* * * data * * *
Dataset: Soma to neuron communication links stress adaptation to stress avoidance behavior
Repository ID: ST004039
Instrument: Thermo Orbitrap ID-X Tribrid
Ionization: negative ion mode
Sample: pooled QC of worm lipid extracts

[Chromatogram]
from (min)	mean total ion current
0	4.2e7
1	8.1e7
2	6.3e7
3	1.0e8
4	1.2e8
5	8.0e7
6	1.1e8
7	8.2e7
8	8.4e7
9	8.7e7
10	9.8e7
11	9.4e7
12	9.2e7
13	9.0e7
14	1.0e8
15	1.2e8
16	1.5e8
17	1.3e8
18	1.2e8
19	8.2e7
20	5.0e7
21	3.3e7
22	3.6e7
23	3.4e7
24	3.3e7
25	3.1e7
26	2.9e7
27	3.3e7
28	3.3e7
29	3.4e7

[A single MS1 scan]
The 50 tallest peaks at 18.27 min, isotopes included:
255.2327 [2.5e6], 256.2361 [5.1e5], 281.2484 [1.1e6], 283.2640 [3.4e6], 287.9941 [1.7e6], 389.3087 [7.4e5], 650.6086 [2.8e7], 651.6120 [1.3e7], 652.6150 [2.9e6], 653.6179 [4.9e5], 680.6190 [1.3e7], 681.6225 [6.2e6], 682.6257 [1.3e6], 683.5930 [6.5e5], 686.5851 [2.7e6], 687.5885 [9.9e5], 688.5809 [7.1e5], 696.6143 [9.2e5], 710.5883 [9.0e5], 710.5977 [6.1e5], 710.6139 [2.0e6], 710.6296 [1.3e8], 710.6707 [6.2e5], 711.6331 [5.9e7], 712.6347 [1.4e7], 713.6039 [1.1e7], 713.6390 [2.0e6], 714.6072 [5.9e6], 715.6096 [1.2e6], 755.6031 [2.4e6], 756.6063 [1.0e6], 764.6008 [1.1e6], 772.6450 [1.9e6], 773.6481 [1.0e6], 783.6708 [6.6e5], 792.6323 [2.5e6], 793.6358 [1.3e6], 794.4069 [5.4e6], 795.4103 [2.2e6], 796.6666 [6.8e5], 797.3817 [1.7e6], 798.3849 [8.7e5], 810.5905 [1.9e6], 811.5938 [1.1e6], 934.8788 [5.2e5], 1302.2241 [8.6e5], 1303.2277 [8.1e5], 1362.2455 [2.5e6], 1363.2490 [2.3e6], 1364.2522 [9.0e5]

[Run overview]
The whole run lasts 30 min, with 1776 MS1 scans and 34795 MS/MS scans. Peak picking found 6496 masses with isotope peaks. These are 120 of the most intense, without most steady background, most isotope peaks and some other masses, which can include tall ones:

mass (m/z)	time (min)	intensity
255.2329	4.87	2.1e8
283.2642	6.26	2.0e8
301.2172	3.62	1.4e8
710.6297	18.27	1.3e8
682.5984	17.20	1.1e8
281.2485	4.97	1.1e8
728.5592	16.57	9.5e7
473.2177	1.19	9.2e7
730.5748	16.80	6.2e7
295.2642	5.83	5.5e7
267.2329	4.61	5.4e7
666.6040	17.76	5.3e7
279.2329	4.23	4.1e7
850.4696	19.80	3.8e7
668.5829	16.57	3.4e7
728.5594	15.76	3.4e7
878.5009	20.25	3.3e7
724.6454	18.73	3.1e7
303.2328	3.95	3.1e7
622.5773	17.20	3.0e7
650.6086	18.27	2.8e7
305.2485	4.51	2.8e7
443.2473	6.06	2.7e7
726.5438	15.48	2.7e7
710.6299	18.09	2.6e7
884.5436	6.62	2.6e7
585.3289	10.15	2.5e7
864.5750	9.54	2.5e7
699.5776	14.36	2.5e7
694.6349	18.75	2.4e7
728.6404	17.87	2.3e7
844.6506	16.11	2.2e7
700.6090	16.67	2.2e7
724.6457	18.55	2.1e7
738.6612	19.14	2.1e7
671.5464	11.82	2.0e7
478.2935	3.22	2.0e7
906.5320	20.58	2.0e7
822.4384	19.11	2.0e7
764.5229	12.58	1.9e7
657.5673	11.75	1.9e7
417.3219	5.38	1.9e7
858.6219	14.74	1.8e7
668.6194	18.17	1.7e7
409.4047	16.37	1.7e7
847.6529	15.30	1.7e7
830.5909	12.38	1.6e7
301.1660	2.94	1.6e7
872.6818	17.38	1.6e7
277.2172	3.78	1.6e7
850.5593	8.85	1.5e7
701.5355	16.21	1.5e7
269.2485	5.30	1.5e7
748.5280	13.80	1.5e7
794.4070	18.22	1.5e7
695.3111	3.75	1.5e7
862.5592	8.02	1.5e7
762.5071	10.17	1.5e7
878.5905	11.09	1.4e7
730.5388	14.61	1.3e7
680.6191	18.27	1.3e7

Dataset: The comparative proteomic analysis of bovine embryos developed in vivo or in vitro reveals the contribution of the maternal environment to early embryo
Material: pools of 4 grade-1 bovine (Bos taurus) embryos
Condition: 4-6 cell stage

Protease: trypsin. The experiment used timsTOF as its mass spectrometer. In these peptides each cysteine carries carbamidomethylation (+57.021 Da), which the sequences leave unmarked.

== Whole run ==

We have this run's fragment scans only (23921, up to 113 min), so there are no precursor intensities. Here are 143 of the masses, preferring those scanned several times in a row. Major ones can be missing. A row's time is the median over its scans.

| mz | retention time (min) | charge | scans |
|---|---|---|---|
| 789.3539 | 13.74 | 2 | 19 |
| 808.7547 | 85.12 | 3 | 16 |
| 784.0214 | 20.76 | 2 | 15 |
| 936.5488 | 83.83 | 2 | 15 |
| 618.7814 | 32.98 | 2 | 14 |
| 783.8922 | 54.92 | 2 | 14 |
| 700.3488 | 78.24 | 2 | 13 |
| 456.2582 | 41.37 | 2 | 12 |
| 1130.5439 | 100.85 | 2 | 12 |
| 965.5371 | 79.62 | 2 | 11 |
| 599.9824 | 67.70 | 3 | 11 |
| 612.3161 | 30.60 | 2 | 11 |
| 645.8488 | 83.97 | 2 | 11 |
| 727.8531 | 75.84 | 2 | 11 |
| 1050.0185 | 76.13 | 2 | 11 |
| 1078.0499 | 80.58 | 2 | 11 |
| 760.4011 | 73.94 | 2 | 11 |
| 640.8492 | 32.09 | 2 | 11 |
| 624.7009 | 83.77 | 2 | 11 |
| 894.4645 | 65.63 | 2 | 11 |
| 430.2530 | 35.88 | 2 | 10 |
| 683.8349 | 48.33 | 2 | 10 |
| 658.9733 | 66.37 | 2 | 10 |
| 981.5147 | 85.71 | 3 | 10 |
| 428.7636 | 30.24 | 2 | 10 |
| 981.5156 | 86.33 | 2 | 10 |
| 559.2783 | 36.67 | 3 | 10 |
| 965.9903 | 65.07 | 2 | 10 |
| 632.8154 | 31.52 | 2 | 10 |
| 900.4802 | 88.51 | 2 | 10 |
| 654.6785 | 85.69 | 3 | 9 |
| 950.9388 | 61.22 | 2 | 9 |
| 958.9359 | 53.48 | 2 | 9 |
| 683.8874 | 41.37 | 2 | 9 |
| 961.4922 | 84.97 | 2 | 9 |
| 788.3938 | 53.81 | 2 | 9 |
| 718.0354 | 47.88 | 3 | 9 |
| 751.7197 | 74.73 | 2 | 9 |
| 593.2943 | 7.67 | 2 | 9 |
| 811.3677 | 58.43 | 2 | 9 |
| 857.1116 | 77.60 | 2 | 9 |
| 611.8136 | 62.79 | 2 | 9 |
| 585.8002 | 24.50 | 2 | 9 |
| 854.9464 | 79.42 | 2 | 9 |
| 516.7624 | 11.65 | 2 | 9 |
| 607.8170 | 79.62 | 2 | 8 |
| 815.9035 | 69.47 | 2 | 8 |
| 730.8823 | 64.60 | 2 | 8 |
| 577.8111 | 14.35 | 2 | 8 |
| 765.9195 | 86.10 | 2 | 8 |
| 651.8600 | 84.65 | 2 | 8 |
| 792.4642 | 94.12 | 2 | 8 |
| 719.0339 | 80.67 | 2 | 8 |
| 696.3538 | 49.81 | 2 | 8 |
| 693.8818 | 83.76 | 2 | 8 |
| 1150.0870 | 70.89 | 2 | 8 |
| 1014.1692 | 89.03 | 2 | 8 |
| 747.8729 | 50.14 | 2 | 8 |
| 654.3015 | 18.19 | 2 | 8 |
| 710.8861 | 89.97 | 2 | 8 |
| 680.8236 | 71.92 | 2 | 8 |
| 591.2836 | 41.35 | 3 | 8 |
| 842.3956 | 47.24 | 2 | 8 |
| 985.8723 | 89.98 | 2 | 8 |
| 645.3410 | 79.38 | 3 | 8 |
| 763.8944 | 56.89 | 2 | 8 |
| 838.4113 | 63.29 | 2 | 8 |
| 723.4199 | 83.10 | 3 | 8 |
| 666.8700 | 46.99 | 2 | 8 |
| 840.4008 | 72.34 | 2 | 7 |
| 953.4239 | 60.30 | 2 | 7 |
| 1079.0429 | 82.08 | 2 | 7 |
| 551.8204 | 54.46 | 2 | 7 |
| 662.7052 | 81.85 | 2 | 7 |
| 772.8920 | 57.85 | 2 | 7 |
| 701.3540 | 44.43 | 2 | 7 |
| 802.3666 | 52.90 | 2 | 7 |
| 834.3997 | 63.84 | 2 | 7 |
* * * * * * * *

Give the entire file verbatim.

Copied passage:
Dataset: Soma to neuron communication links stress adaptation to stress avoidance behavior
Repository ID: ST004039
Instrument: Thermo Orbitrap ID-X Tribrid
Ionization: negative ion mode
Sample: pooled QC of worm lipid extracts

[Chromatogram]
from (min)	mean total ion current
0	4.2e7
1	8.1e7
2	6.3e7
3	1.0e8
4	1.2e8
5	8.0e7
6	1.1e8
7	8.2e7
8	8.4e7
9	8.7e7
10	9.8e7
11	9.4e7
12	9.2e7
13	9.0e7
14	1.0e8
15	1.2e8
16	1.5e8
17	1.3e8
18	1.2e8
19	8.2e7
20	5.0e7
21	3.3e7
22	3.6e7
23	3.4e7
24	3.3e7
25	3.1e7
26	2.9e7
27	3.3e7
28	3.3e7
29	3.4e7

[A single MS1 scan]
The 50 tallest peaks at 18.27 min, isotopes included:
255.2327 [2.5e6], 256.2361 [5.1e5], 281.2484 [1.1e6], 283.2640 [3.4e6], 287.9941 [1.7e6], 389.3087 [7.4e5], 650.6086 [2.8e7], 651.6120 [1.3e7], 652.6150 [2.9e6], 653.6179 [4.9e5], 680.6190 [1.3e7], 681.6225 [6.2e6], 682.6257 [1.3e6], 683.5930 [6.5e5], 686.5851 [2.7e6], 687.5885 [9.9e5], 688.5809 [7.1e5], 696.6143 [9.2e5], 710.5883 [9.0e5], 710.5977 [6.1e5], 710.6139 [2.0e6], 710.6296 [1.3e8], 710.6707 [6.2e5], 711.6331 [5.9e7], 712.6347 [1.4e7], 713.6039 [1.1e7], 713.6390 [2.0e6], 714.6072 [5.9e6], 715.6096 [1.2e6], 755.6031 [2.4e6], 756.6063 [1.0e6], 764.6008 [1.1e6], 772.6450 [1.9e6], 773.6481 [1.0e6], 783.6708 [6.6e5], 792.6323 [2.5e6], 793.6358 [1.3e6], 794.4069 [5.4e6], 795.4103 [2.2e6], 796.6666 [6.8e5], 797.3817 [1.7e6], 798.3849 [8.7e5], 810.5905 [1.9e6], 811.5938 [1.1e6], 934.8788 [5.2e5], 1302.2241 [8.6e5], 1303.2277 [8.1e5], 1362.2455 [2.5e6], 1363.2490 [2.3e6], 1364.2522 [9.0e5]

[Run overview]
The whole run lasts 30 min, with 1776 MS1 scans and 34795 MS/MS scans. Peak picking found 6496 masses with isotope peaks. These are 120 of the most intense, without most steady background, most isotope peaks and some other masses, which can include tall ones:

mass (m/z)	time (min)	intensity
255.2329	4.87	2.1e8
283.2642	6.26	2.0e8
301.2172	3.62	1.4e8
710.6297	18.27	1.3e8
682.5984	17.20	1.1e8
281.2485	4.97	1.1e8
728.5592	16.57	9.5e7
473.2177	1.19	9.2e7
730.5748	16.80	6.2e7
295.2642	5.83	5.5e7
267.2329	4.61	5.4e7
666.6040	17.76	5.3e7
279.2329	4.23	4.1e7
850.4696	19.80	3.8e7
668.5829	16.57	3.4e7
728.5594	15.76	3.4e7
878.5009	20.25	3.3e7
724.6454	18.73	3.1e7
303.2328	3.95	3.1e7
622.5773	17.20	3.0e7
650.6086	18.27	2.8e7
305.2485	4.51	2.8e7
443.2473	6.06	2.7e7
726.5438	15.48	2.7e7
710.6299	18.09	2.6e7
884.5436	6.62	2.6e7
585.3289	10.15	2.5e7
864.5750	9.54	2.5e7
699.5776	14.36	2.5e7
694.6349	18.75	2.4e7
728.6404	17.87	2.3e7
844.6506	16.11	2.2e7
700.6090	16.67	2.2e7
724.6457	18.55	2.1e7
738.6612	19.14	2.1e7
671.5464	11.82	2.0e7
478.2935	3.22	2.0e7
906.5320	20.58	2.0e7
822.4384	19.11	2.0e7
764.5229	12.58	1.9e7
657.5673	11.75	1.9e7
417.3219	5.38	1.9e7
858.6219	14.74	1.8e7
668.6194	18.17	1.7e7
409.4047	16.37	1.7e7
847.6529	15.30	1.7e7
830.5909	12.38	1.6e7
301.1660	2.94	1.6e7
872.6818	17.38	1.6e7
277.2172	3.78	1.6e7
850.5593	8.85	1.5e7
701.5355	16.21	1.5e7
269.2485	5.30	1.5e7
748.5280	13.80	1.5e7
794.4070	18.22	1.5e7
695.3111	3.75	1.5e7
862.5592	8.02	1.5e7
762.5071	10.17	1.5e7
878.5905	11.09	1.4e7
730.5388	14.61	1.3e7
680.6191	18.27	1.3e7

Dataset: The comparative proteomic analysis of bovine embryos developed in vivo or in vitro reveals the contribution of the maternal environment to early embryo
Material: pools of 4 grade-1 bovine (Bos taurus) embryos
Condition: 4-6 cell stage

Protease: trypsin. The experiment used timsTOF as its mass spectrometer. In these peptides each cysteine carries carbamidomethylation (+57.021 Da), which the sequences leave unmarked.

== Whole run ==

We have this run's fragment scans only (23921, up to 113 min), so there are no precursor intensities. Here are 143 of the masses, preferring those scanned several times in a row. Major ones can be missing. A row's time is the median over its scans.

| mz | retention time (min) | charge | scans |
|---|---|---|---|
| 789.3539 | 13.74 | 2 | 19 |
| 808.7547 | 85.12 | 3 | 16 |
| 784.0214 | 20.76 | 2 | 15 |
| 936.5488 | 83.83 | 2 | 15 |
| 618.7814 | 32.98 | 2 | 14 |
| 783.8922 | 54.92 | 2 | 14 |
| 700.3488 | 78.24 | 2 | 13 |
| 456.2582 | 41.37 | 2 | 12 |
| 1130.5439 | 100.85 | 2 | 12 |
| 965.5371 | 79.62 | 2 | 11 |
| 599.9824 | 67.70 | 3 | 11 |
| 612.3161 | 30.60 | 2 | 11 |
| 645.8488 | 83.97 | 2 | 11 |
| 727.8531 | 75.84 | 2 | 11 |
| 1050.0185 | 76.13 | 2 | 11 |
| 1078.0499 | 80.58 | 2 | 11 |
| 760.4011 | 73.94 | 2 | 11 |
| 640.8492 | 32.09 | 2 | 11 |
| 624.7009 | 83.77 | 2 | 11 |
| 894.4645 | 65.63 | 2 | 11 |
| 430.2530 | 35.88 | 2 | 10 |
| 683.8349 | 48.33 | 2 | 10 |
| 658.9733 | 66.37 | 2 | 10 |
| 981.5147 | 85.71 | 3 | 10 |
| 428.7636 | 30.24 | 2 | 10 |
| 981.5156 | 86.33 | 2 | 10 |
| 559.2783 | 36.67 | 3 | 10 |
| 965.9903 | 65.07 | 2 | 10 |
| 632.8154 | 31.52 | 2 | 10 |
| 900.4802 | 88.51 | 2 | 10 |
| 654.6785 | 85.69 | 3 | 9 |
| 950.9388 | 61.22 | 2 | 9 |
| 958.9359 | 53.48 | 2 | 9 |
| 683.8874 | 41.37 | 2 | 9 |
| 961.4922 | 84.97 | 2 | 9 |
| 788.3938 | 53.81 | 2 | 9 |
| 718.0354 | 47.88 | 3 | 9 |
| 751.7197 | 74.73 | 2 | 9 |
| 593.2943 | 7.67 | 2 | 9 |
| 811.3677 | 58.43 | 2 | 9 |
| 857.1116 | 77.60 | 2 | 9 |
| 611.8136 | 62.79 | 2 | 9 |
| 585.8002 | 24.50 | 2 | 9 |
| 854.9464 | 79.42 | 2 | 9 |
| 516.7624 | 11.65 | 2 | 9 |
| 607.8170 | 79.62 | 2 | 8 |
| 815.9035 | 69.47 | 2 | 8 |
| 730.8823 | 64.60 | 2 | 8 |
| 577.8111 | 14.35 | 2 | 8 |
| 765.9195 | 86.10 | 2 | 8 |
| 651.8600 | 84.65 | 2 | 8 |
| 792.4642 | 94.12 | 2 | 8 |
| 719.0339 | 80.67 | 2 | 8 |
| 696.3538 | 49.81 | 2 | 8 |
| 693.8818 | 83.76 | 2 | 8 |
| 1150.0870 | 70.89 | 2 | 8 |
| 1014.1692 | 89.03 | 2 | 8 |
| 747.8729 | 50.14 | 2 | 8 |
| 654.3015 | 18.19 | 2 | 8 |
| 710.8861 | 89.97 | 2 | 8 |
| 680.8236 | 71.92 | 2 | 8 |
| 591.2836 | 41.35 | 3 | 8 |
| 842.3956 | 47.24 | 2 | 8 |
| 985.8723 | 89.98 | 2 | 8 |
| 645.3410 | 79.38 | 3 | 8 |
| 763.8944 | 56.89 | 2 | 8 |
| 838.4113 | 63.29 | 2 | 8 |
| 723.4199 | 83.10 | 3 | 8 |
| 666.8700 | 46.99 | 2 | 8 |
| 840.4008 | 72.34 | 2 | 7 |
| 953.4239 | 60.30 | 2 | 7 |
| 1079.0429 | 82.08 | 2 | 7 |
| 551.8204 | 54.46 | 2 | 7 |
| 662.7052 | 81.85 | 2 | 7 |
| 772.8920 | 57.85 | 2 | 7 |
| 701.3540 | 44.43 | 2 | 7 |
| 802.3666 | 52.90 | 2 | 7 |
| 834.3997 | 63.84 | 2 | 7 |